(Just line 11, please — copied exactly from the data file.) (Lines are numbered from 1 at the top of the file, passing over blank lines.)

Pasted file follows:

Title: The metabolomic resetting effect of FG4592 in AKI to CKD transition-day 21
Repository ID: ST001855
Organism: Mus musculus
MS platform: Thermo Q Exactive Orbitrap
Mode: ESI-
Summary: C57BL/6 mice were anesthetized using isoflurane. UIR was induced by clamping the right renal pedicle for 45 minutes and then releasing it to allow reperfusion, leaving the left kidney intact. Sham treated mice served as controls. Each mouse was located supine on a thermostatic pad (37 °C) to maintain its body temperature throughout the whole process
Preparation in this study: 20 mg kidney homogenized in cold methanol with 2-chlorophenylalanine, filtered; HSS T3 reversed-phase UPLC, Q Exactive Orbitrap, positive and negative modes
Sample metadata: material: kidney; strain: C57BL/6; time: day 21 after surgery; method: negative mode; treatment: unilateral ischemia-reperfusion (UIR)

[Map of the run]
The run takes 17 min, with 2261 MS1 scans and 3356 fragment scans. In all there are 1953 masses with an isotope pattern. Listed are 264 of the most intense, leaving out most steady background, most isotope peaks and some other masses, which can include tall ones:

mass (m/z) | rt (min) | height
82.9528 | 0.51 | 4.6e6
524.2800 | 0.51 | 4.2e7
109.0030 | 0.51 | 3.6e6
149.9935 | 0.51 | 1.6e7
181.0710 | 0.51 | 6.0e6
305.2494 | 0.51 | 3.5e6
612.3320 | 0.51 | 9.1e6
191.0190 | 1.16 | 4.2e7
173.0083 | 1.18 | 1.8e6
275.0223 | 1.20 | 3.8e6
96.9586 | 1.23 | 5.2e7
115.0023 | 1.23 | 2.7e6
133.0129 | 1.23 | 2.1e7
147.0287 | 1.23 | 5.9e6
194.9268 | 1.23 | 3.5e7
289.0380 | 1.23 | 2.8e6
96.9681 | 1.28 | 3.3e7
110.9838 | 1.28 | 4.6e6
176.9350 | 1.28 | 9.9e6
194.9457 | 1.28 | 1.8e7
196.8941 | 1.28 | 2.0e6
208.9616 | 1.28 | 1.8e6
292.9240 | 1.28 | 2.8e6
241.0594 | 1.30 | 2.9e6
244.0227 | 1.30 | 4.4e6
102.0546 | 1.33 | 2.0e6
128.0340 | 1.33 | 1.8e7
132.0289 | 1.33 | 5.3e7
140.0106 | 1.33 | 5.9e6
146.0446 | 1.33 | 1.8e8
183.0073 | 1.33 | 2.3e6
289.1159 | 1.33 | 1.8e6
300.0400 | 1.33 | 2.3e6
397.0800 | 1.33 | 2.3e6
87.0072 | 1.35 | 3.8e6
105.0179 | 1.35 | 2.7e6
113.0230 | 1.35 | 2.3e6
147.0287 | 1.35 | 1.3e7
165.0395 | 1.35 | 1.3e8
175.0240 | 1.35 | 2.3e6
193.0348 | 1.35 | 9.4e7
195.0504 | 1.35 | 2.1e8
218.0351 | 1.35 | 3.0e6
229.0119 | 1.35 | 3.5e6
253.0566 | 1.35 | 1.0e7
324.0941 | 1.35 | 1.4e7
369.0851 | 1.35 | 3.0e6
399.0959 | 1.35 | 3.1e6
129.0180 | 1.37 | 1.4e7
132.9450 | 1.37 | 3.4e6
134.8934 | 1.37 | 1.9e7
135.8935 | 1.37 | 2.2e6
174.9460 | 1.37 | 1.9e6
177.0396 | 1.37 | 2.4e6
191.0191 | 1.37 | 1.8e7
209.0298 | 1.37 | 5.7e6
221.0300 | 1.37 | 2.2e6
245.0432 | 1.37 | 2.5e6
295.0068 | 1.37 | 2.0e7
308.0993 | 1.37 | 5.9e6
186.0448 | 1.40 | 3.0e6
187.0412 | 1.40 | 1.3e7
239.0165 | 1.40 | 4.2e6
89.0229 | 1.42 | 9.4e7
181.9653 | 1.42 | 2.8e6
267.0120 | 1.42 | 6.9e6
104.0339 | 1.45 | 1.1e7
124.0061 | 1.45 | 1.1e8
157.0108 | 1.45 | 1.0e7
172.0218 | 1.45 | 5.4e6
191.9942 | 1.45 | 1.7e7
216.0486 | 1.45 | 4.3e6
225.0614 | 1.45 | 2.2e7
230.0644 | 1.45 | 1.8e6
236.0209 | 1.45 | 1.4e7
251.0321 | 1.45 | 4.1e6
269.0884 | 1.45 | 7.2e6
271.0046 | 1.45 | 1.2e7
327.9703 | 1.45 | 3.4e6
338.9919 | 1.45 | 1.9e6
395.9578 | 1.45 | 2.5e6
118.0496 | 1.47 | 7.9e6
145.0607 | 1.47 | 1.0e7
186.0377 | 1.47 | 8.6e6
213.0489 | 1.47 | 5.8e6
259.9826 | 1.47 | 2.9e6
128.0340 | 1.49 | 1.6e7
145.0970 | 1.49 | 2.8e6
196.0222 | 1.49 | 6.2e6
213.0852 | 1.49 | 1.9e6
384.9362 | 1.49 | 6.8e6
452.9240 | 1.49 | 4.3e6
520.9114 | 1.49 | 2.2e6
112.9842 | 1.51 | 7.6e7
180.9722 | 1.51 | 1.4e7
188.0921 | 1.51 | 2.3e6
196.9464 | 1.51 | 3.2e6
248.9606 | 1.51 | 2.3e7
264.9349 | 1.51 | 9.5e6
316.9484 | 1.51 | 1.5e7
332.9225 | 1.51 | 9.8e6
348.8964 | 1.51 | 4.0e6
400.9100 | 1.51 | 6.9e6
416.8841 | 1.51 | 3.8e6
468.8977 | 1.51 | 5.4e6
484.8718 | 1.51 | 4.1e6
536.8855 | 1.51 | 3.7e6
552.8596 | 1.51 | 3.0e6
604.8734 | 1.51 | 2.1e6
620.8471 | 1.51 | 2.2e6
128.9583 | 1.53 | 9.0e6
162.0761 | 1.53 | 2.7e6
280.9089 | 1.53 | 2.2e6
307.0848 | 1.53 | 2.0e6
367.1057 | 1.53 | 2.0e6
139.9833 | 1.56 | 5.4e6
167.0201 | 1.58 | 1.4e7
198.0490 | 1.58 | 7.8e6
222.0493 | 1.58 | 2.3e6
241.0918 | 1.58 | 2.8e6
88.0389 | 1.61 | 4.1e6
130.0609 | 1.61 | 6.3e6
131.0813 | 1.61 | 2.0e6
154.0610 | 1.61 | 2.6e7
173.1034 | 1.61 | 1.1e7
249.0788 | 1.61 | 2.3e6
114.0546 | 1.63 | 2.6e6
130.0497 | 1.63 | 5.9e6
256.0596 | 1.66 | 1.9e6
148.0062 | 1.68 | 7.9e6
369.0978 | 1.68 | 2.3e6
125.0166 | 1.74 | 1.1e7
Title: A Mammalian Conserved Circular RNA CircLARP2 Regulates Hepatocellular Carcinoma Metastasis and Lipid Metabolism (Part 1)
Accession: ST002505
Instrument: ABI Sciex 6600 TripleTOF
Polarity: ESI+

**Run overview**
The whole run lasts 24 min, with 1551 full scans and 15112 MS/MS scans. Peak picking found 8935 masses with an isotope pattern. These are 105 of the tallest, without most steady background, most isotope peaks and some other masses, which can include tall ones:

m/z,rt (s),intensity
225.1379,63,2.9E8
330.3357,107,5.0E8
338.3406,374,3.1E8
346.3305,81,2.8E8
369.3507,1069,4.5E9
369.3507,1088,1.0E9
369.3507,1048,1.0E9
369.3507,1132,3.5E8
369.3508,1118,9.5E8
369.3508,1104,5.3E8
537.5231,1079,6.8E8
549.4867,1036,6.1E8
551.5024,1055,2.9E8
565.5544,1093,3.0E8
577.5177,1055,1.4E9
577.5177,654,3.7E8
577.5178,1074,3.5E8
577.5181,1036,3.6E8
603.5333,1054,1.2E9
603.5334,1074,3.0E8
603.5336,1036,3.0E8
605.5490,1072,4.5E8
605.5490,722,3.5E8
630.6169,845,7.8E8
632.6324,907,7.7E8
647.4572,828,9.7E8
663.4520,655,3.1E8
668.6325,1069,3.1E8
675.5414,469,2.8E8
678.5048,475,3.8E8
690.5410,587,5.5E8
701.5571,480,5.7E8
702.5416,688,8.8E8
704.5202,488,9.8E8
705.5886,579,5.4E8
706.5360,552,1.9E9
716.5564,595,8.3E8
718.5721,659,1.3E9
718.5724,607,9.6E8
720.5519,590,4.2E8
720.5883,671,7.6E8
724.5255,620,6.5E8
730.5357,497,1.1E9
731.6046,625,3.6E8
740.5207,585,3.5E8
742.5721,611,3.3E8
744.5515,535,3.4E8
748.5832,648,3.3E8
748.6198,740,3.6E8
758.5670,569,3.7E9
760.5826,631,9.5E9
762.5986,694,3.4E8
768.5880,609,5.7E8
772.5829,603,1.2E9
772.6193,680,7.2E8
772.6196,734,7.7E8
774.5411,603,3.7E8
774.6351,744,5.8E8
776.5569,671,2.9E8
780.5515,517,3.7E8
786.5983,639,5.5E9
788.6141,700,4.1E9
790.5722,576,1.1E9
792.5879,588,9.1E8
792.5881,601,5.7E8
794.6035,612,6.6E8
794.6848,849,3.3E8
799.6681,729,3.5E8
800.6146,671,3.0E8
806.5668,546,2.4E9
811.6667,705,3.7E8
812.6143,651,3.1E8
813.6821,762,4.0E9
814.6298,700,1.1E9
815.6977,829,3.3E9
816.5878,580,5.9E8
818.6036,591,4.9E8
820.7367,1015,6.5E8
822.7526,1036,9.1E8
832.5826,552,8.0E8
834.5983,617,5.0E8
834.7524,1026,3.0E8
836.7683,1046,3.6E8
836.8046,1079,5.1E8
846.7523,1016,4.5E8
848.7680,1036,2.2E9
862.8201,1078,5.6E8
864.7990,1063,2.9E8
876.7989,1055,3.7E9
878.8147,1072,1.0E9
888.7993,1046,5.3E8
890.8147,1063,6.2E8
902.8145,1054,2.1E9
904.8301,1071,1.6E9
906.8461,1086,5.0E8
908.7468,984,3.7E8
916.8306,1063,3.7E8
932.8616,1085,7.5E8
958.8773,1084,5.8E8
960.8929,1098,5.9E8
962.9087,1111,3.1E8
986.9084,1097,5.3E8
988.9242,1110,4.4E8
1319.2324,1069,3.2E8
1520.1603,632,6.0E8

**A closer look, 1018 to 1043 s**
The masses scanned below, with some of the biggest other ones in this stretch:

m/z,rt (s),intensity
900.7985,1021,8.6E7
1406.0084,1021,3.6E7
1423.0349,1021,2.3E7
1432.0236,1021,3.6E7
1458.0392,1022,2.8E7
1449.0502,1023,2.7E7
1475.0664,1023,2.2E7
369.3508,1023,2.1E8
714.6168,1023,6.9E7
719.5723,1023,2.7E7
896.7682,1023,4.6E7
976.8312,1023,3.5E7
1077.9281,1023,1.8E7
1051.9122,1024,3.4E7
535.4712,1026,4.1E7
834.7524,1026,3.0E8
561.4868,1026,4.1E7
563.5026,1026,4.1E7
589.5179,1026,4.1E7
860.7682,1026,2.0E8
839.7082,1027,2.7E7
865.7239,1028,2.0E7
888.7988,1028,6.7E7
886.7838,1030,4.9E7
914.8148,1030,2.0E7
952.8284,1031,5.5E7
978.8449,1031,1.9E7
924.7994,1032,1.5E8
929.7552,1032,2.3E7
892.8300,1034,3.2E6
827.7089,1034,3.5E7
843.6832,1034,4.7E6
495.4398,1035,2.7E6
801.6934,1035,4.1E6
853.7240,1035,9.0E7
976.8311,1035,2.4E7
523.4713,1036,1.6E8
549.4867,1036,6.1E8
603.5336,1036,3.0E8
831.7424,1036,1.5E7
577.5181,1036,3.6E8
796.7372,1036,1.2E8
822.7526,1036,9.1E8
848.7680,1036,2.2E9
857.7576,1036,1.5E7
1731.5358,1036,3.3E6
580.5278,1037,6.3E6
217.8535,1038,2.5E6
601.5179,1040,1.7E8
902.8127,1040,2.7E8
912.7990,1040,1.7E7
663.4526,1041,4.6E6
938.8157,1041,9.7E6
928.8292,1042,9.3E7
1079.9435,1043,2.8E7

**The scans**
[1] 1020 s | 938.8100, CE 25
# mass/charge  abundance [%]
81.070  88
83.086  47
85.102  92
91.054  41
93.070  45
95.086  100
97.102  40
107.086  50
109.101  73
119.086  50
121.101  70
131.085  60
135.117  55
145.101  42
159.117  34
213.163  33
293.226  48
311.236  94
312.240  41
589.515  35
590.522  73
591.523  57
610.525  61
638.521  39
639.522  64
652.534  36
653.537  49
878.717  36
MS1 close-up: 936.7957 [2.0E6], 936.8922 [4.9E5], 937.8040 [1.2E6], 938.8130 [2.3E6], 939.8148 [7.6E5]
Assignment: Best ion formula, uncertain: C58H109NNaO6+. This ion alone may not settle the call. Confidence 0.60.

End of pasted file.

mass (m/z) | rt (min) | height